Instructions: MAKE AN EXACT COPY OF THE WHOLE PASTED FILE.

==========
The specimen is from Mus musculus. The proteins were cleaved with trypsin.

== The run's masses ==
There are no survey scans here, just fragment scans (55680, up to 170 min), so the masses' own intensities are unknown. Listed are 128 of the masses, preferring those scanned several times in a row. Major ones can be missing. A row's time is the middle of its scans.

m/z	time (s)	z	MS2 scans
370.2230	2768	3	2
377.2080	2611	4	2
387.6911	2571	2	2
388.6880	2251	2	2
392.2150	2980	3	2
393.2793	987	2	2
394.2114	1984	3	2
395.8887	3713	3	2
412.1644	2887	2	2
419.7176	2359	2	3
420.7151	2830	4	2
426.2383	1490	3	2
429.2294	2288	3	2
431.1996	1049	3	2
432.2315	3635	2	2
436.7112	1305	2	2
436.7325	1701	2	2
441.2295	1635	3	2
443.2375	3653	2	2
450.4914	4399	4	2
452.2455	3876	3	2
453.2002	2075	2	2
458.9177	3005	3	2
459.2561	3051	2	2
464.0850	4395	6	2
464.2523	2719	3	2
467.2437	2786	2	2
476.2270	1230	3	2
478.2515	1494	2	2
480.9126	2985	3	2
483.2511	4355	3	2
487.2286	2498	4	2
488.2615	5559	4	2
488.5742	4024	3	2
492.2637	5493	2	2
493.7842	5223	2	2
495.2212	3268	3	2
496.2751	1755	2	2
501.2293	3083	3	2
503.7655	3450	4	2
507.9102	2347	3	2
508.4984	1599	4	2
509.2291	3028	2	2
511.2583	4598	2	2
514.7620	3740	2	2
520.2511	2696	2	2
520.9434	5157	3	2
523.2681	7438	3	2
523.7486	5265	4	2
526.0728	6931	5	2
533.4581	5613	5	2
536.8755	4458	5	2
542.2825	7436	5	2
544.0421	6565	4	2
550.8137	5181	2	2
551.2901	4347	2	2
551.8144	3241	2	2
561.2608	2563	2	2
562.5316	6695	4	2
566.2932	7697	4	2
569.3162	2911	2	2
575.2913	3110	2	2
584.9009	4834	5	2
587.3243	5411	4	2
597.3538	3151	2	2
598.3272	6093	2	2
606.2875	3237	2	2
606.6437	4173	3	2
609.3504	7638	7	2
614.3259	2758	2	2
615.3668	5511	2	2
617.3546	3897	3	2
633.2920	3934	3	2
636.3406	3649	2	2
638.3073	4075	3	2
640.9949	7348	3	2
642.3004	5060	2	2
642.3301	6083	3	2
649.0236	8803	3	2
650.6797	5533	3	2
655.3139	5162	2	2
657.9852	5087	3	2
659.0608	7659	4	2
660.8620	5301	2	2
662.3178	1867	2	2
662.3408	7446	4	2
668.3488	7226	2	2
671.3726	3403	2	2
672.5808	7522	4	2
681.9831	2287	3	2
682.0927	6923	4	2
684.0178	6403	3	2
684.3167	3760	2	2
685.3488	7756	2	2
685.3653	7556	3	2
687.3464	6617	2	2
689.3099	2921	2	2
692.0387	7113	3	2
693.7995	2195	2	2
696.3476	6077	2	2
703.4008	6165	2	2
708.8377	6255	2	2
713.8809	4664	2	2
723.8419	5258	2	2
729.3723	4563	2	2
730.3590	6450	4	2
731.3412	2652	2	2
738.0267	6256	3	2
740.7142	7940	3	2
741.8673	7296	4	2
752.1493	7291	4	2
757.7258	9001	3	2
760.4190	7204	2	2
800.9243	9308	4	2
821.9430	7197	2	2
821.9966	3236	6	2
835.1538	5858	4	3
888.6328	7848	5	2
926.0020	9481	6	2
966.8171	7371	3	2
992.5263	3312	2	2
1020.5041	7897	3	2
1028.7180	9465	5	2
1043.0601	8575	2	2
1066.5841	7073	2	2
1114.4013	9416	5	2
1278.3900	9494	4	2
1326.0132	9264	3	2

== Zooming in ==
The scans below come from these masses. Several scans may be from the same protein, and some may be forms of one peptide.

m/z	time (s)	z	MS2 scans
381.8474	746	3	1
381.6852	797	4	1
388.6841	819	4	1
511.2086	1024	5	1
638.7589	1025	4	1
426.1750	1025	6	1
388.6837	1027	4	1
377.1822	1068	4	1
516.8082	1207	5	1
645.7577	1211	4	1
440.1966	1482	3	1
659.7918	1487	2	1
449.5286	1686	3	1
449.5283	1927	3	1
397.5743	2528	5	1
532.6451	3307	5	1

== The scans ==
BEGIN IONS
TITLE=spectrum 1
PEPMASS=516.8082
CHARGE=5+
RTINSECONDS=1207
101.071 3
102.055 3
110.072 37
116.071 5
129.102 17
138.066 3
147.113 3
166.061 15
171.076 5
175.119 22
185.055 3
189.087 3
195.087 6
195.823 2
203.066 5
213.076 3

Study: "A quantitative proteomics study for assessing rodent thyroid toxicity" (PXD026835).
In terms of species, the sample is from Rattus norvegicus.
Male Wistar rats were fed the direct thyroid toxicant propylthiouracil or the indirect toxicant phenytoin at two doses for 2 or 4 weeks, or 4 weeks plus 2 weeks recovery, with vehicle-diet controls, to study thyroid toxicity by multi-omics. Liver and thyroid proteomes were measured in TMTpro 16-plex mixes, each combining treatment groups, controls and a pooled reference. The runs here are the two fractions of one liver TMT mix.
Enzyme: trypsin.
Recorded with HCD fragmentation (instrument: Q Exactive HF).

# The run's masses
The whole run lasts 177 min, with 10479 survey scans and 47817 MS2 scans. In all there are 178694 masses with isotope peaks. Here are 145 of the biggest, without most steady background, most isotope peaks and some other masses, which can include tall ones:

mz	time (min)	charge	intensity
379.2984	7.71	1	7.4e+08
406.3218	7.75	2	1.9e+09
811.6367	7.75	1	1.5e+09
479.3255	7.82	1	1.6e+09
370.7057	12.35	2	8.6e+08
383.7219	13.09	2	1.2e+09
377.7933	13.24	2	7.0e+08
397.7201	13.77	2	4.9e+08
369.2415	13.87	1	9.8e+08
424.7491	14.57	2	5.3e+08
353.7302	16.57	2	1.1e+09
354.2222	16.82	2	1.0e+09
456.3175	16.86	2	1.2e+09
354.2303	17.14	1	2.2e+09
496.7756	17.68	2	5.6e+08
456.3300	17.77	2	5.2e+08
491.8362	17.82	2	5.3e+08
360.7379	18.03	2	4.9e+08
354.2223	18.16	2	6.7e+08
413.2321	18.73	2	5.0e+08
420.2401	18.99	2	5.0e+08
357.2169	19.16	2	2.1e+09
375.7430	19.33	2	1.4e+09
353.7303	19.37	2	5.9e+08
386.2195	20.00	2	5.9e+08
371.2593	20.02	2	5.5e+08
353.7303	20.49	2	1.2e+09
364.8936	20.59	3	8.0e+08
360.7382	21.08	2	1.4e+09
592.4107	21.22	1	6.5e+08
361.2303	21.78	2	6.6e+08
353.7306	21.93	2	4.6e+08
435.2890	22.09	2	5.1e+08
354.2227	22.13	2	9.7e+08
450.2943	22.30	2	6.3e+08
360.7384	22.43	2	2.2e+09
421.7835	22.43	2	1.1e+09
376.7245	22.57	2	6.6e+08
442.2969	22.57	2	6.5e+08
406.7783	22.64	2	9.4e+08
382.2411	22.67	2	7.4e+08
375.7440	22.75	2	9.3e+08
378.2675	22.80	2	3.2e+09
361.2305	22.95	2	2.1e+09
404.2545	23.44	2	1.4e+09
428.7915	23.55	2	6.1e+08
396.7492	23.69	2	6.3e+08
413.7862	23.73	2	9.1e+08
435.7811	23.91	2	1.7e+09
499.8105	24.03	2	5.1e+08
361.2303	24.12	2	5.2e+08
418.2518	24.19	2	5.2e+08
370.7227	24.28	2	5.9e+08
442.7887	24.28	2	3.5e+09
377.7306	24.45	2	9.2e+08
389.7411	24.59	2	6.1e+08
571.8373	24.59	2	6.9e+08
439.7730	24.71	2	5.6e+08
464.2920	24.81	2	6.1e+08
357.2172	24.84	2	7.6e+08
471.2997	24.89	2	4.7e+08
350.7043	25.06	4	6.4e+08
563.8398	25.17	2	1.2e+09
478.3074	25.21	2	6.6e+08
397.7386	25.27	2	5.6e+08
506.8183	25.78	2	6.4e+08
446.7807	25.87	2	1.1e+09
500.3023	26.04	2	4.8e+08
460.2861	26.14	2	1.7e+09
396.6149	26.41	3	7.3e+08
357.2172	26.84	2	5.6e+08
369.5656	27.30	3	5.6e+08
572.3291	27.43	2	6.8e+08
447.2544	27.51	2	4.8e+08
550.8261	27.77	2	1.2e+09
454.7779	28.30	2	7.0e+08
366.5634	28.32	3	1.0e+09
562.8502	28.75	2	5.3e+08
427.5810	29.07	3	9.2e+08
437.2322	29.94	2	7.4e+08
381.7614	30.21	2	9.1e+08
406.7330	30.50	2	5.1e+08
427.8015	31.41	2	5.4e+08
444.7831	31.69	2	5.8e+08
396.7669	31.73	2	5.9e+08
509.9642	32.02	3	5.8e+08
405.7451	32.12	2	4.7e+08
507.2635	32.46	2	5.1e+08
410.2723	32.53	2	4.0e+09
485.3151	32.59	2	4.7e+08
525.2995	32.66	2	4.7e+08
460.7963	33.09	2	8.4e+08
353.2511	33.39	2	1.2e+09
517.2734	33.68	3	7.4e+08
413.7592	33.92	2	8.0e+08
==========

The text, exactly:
The specimen is from Mus musculus. The proteins were cleaved with trypsin.

== The run's masses ==
There are no survey scans here, just fragment scans (55680, up to 170 min), so the masses' own intensities are unknown. Listed are 128 of the masses, preferring those scanned several times in a row. Major ones can be missing. A row's time is the middle of its scans.

m/z	time (s)	z	MS2 scans
370.2230	2768	3	2
377.2080	2611	4	2
387.6911	2571	2	2
388.6880	2251	2	2
392.2150	2980	3	2
393.2793	987	2	2
394.2114	1984	3	2
395.8887	3713	3	2
412.1644	2887	2	2
419.7176	2359	2	3
420.7151	2830	4	2
426.2383	1490	3	2
429.2294	2288	3	2
431.1996	1049	3	2
432.2315	3635	2	2
436.7112	1305	2	2
436.7325	1701	2	2
441.2295	1635	3	2
443.2375	3653	2	2
450.4914	4399	4	2
452.2455	3876	3	2
453.2002	2075	2	2
458.9177	3005	3	2
459.2561	3051	2	2
464.0850	4395	6	2
464.2523	2719	3	2
467.2437	2786	2	2
476.2270	1230	3	2
478.2515	1494	2	2
480.9126	2985	3	2
483.2511	4355	3	2
487.2286	2498	4	2
488.2615	5559	4	2
488.5742	4024	3	2
492.2637	5493	2	2
493.7842	5223	2	2
495.2212	3268	3	2
496.2751	1755	2	2
501.2293	3083	3	2
503.7655	3450	4	2
507.9102	2347	3	2
508.4984	1599	4	2
509.2291	3028	2	2
511.2583	4598	2	2
514.7620	3740	2	2
520.2511	2696	2	2
520.9434	5157	3	2
523.2681	7438	3	2
523.7486	5265	4	2
526.0728	6931	5	2
533.4581	5613	5	2
536.8755	4458	5	2
542.2825	7436	5	2
544.0421	6565	4	2
550.8137	5181	2	2
551.2901	4347	2	2
551.8144	3241	2	2
561.2608	2563	2	2
562.5316	6695	4	2
566.2932	7697	4	2
569.3162	2911	2	2
575.2913	3110	2	2
584.9009	4834	5	2
587.3243	5411	4	2
597.3538	3151	2	2
598.3272	6093	2	2
606.2875	3237	2	2
606.6437	4173	3	2
609.3504	7638	7	2
614.3259	2758	2	2
615.3668	5511	2	2
617.3546	3897	3	2
633.2920	3934	3	2
636.3406	3649	2	2
638.3073	4075	3	2
640.9949	7348	3	2
642.3004	5060	2	2
642.3301	6083	3	2
649.0236	8803	3	2
650.6797	5533	3	2
655.3139	5162	2	2
657.9852	5087	3	2
659.0608	7659	4	2
660.8620	5301	2	2
662.3178	1867	2	2
662.3408	7446	4	2
668.3488	7226	2	2
671.3726	3403	2	2
672.5808	7522	4	2
681.9831	2287	3	2
682.0927	6923	4	2
684.0178	6403	3	2
684.3167	3760	2	2
685.3488	7756	2	2
685.3653	7556	3	2
687.3464	6617	2	2
689.3099	2921	2	2
692.0387	7113	3	2
693.7995	2195	2	2
696.3476	6077	2	2
703.4008	6165	2	2
708.8377	6255	2	2
713.8809	4664	2	2
723.8419	5258	2	2
729.3723	4563	2	2
730.3590	6450	4	2
731.3412	2652	2	2
738.0267	6256	3	2
740.7142	7940	3	2
741.8673	7296	4	2
752.1493	7291	4	2
757.7258	9001	3	2
760.4190	7204	2	2
800.9243	9308	4	2
821.9430	7197	2	2
821.9966	3236	6	2
835.1538	5858	4	3
888.6328	7848	5	2
926.0020	9481	6	2
966.8171	7371	3	2
992.5263	3312	2	2
1020.5041	7897	3	2
1028.7180	9465	5	2
1043.0601	8575	2	2
1066.5841	7073	2	2
1114.4013	9416	5	2
1278.3900	9494	4	2
1326.0132	9264	3	2

== Zooming in ==
The scans below come from these masses. Several scans may be from the same protein, and some may be forms of one peptide.

m/z	time (s)	z	MS2 scans
381.8474	746	3	1
381.6852	797	4	1
388.6841	819	4	1
511.2086	1024	5	1
638.7589	1025	4	1
426.1750	1025	6	1
388.6837	1027	4	1
377.1822	1068	4	1
516.8082	1207	5	1
645.7577	1211	4	1
440.1966	1482	3	1
659.7918	1487	2	1
449.5286	1686	3	1
449.5283	1927	3	1
397.5743	2528	5	1
532.6451	3307	5	1

== The scans ==
BEGIN IONS
TITLE=spectrum 1
PEPMASS=516.8082
CHARGE=5+
RTINSECONDS=1207
101.071 3
102.055 3
110.072 37
116.071 5
129.102 17
138.066 3
147.113 3
166.061 15
171.076 5
175.119 22
185.055 3
189.087 3
195.087 6
195.823 2
203.066 5
213.076 3

Study: "A quantitative proteomics study for assessing rodent thyroid toxicity" (PXD026835).
In terms of species, the sample is from Rattus norvegicus.
Male Wistar rats were fed the direct thyroid toxicant propylthiouracil or the indirect toxicant phenytoin at two doses for 2 or 4 weeks, or 4 weeks plus 2 weeks recovery, with vehicle-diet controls, to study thyroid toxicity by multi-omics. Liver and thyroid proteomes were measured in TMTpro 16-plex mixes, each combining treatment groups, controls and a pooled reference. The runs here are the two fractions of one liver TMT mix.
Enzyme: trypsin.
Recorded with HCD fragmentation (instrument: Q Exactive HF).

# The run's masses
The whole run lasts 177 min, with 10479 survey scans and 47817 MS2 scans. In all there are 178694 masses with isotope peaks. Here are 145 of the biggest, without most steady background, most isotope peaks and some other masses, which can include tall ones:

mz	time (min)	charge	intensity
379.2984	7.71	1	7.4e+08
406.3218	7.75	2	1.9e+09
811.6367	7.75	1	1.5e+09
479.3255	7.82	1	1.6e+09
370.7057	12.35	2	8.6e+08
383.7219	13.09	2	1.2e+09
377.7933	13.24	2	7.0e+08
397.7201	13.77	2	4.9e+08
369.2415	13.87	1	9.8e+08
424.7491	14.57	2	5.3e+08
353.7302	16.57	2	1.1e+09
354.2222	16.82	2	1.0e+09
456.3175	16.86	2	1.2e+09
354.2303	17.14	1	2.2e+09
496.7756	17.68	2	5.6e+08
456.3300	17.77	2	5.2e+08
491.8362	17.82	2	5.3e+08
360.7379	18.03	2	4.9e+08
354.2223	18.16	2	6.7e+08
413.2321	18.73	2	5.0e+08
420.2401	18.99	2	5.0e+08
357.2169	19.16	2	2.1e+09
375.7430	19.33	2	1.4e+09
353.7303	19.37	2	5.9e+08
386.2195	20.00	2	5.9e+08
371.2593	20.02	2	5.5e+08
353.7303	20.49	2	1.2e+09
364.8936	20.59	3	8.0e+08
360.7382	21.08	2	1.4e+09
592.4107	21.22	1	6.5e+08
361.2303	21.78	2	6.6e+08
353.7306	21.93	2	4.6e+08
435.2890	22.09	2	5.1e+08
354.2227	22.13	2	9.7e+08
450.2943	22.30	2	6.3e+08
360.7384	22.43	2	2.2e+09
421.7835	22.43	2	1.1e+09
376.7245	22.57	2	6.6e+08
442.2969	22.57	2	6.5e+08
406.7783	22.64	2	9.4e+08
382.2411	22.67	2	7.4e+08
375.7440	22.75	2	9.3e+08
378.2675	22.80	2	3.2e+09
361.2305	22.95	2	2.1e+09
404.2545	23.44	2	1.4e+09
428.7915	23.55	2	6.1e+08
396.7492	23.69	2	6.3e+08
413.7862	23.73	2	9.1e+08
435.7811	23.91	2	1.7e+09
499.8105	24.03	2	5.1e+08
361.2303	24.12	2	5.2e+08
418.2518	24.19	2	5.2e+08
370.7227	24.28	2	5.9e+08
442.7887	24.28	2	3.5e+09
377.7306	24.45	2	9.2e+08
389.7411	24.59	2	6.1e+08
571.8373	24.59	2	6.9e+08
439.7730	24.71	2	5.6e+08
464.2920	24.81	2	6.1e+08
357.2172	24.84	2	7.6e+08
471.2997	24.89	2	4.7e+08
350.7043	25.06	4	6.4e+08
563.8398	25.17	2	1.2e+09
478.3074	25.21	2	6.6e+08
397.7386	25.27	2	5.6e+08
506.8183	25.78	2	6.4e+08
446.7807	25.87	2	1.1e+09
500.3023	26.04	2	4.8e+08
460.2861	26.14	2	1.7e+09
396.6149	26.41	3	7.3e+08
357.2172	26.84	2	5.6e+08
369.5656	27.30	3	5.6e+08
572.3291	27.43	2	6.8e+08
447.2544	27.51	2	4.8e+08
550.8261	27.77	2	1.2e+09
454.7779	28.30	2	7.0e+08
366.5634	28.32	3	1.0e+09
562.8502	28.75	2	5.3e+08
427.5810	29.07	3	9.2e+08
437.2322	29.94	2	7.4e+08
381.7614	30.21	2	9.1e+08
406.7330	30.50	2	5.1e+08
427.8015	31.41	2	5.4e+08
444.7831	31.69	2	5.8e+08
396.7669	31.73	2	5.9e+08
509.9642	32.02	3	5.8e+08
405.7451	32.12	2	4.7e+08
507.2635	32.46	2	5.1e+08
410.2723	32.53	2	4.0e+09
485.3151	32.59	2	4.7e+08
525.2995	32.66	2	4.7e+08
460.7963	33.09	2	8.4e+08
353.2511	33.39	2	1.2e+09
517.2734	33.68	3	7.4e+08
413.7592	33.92	2	8.0e+08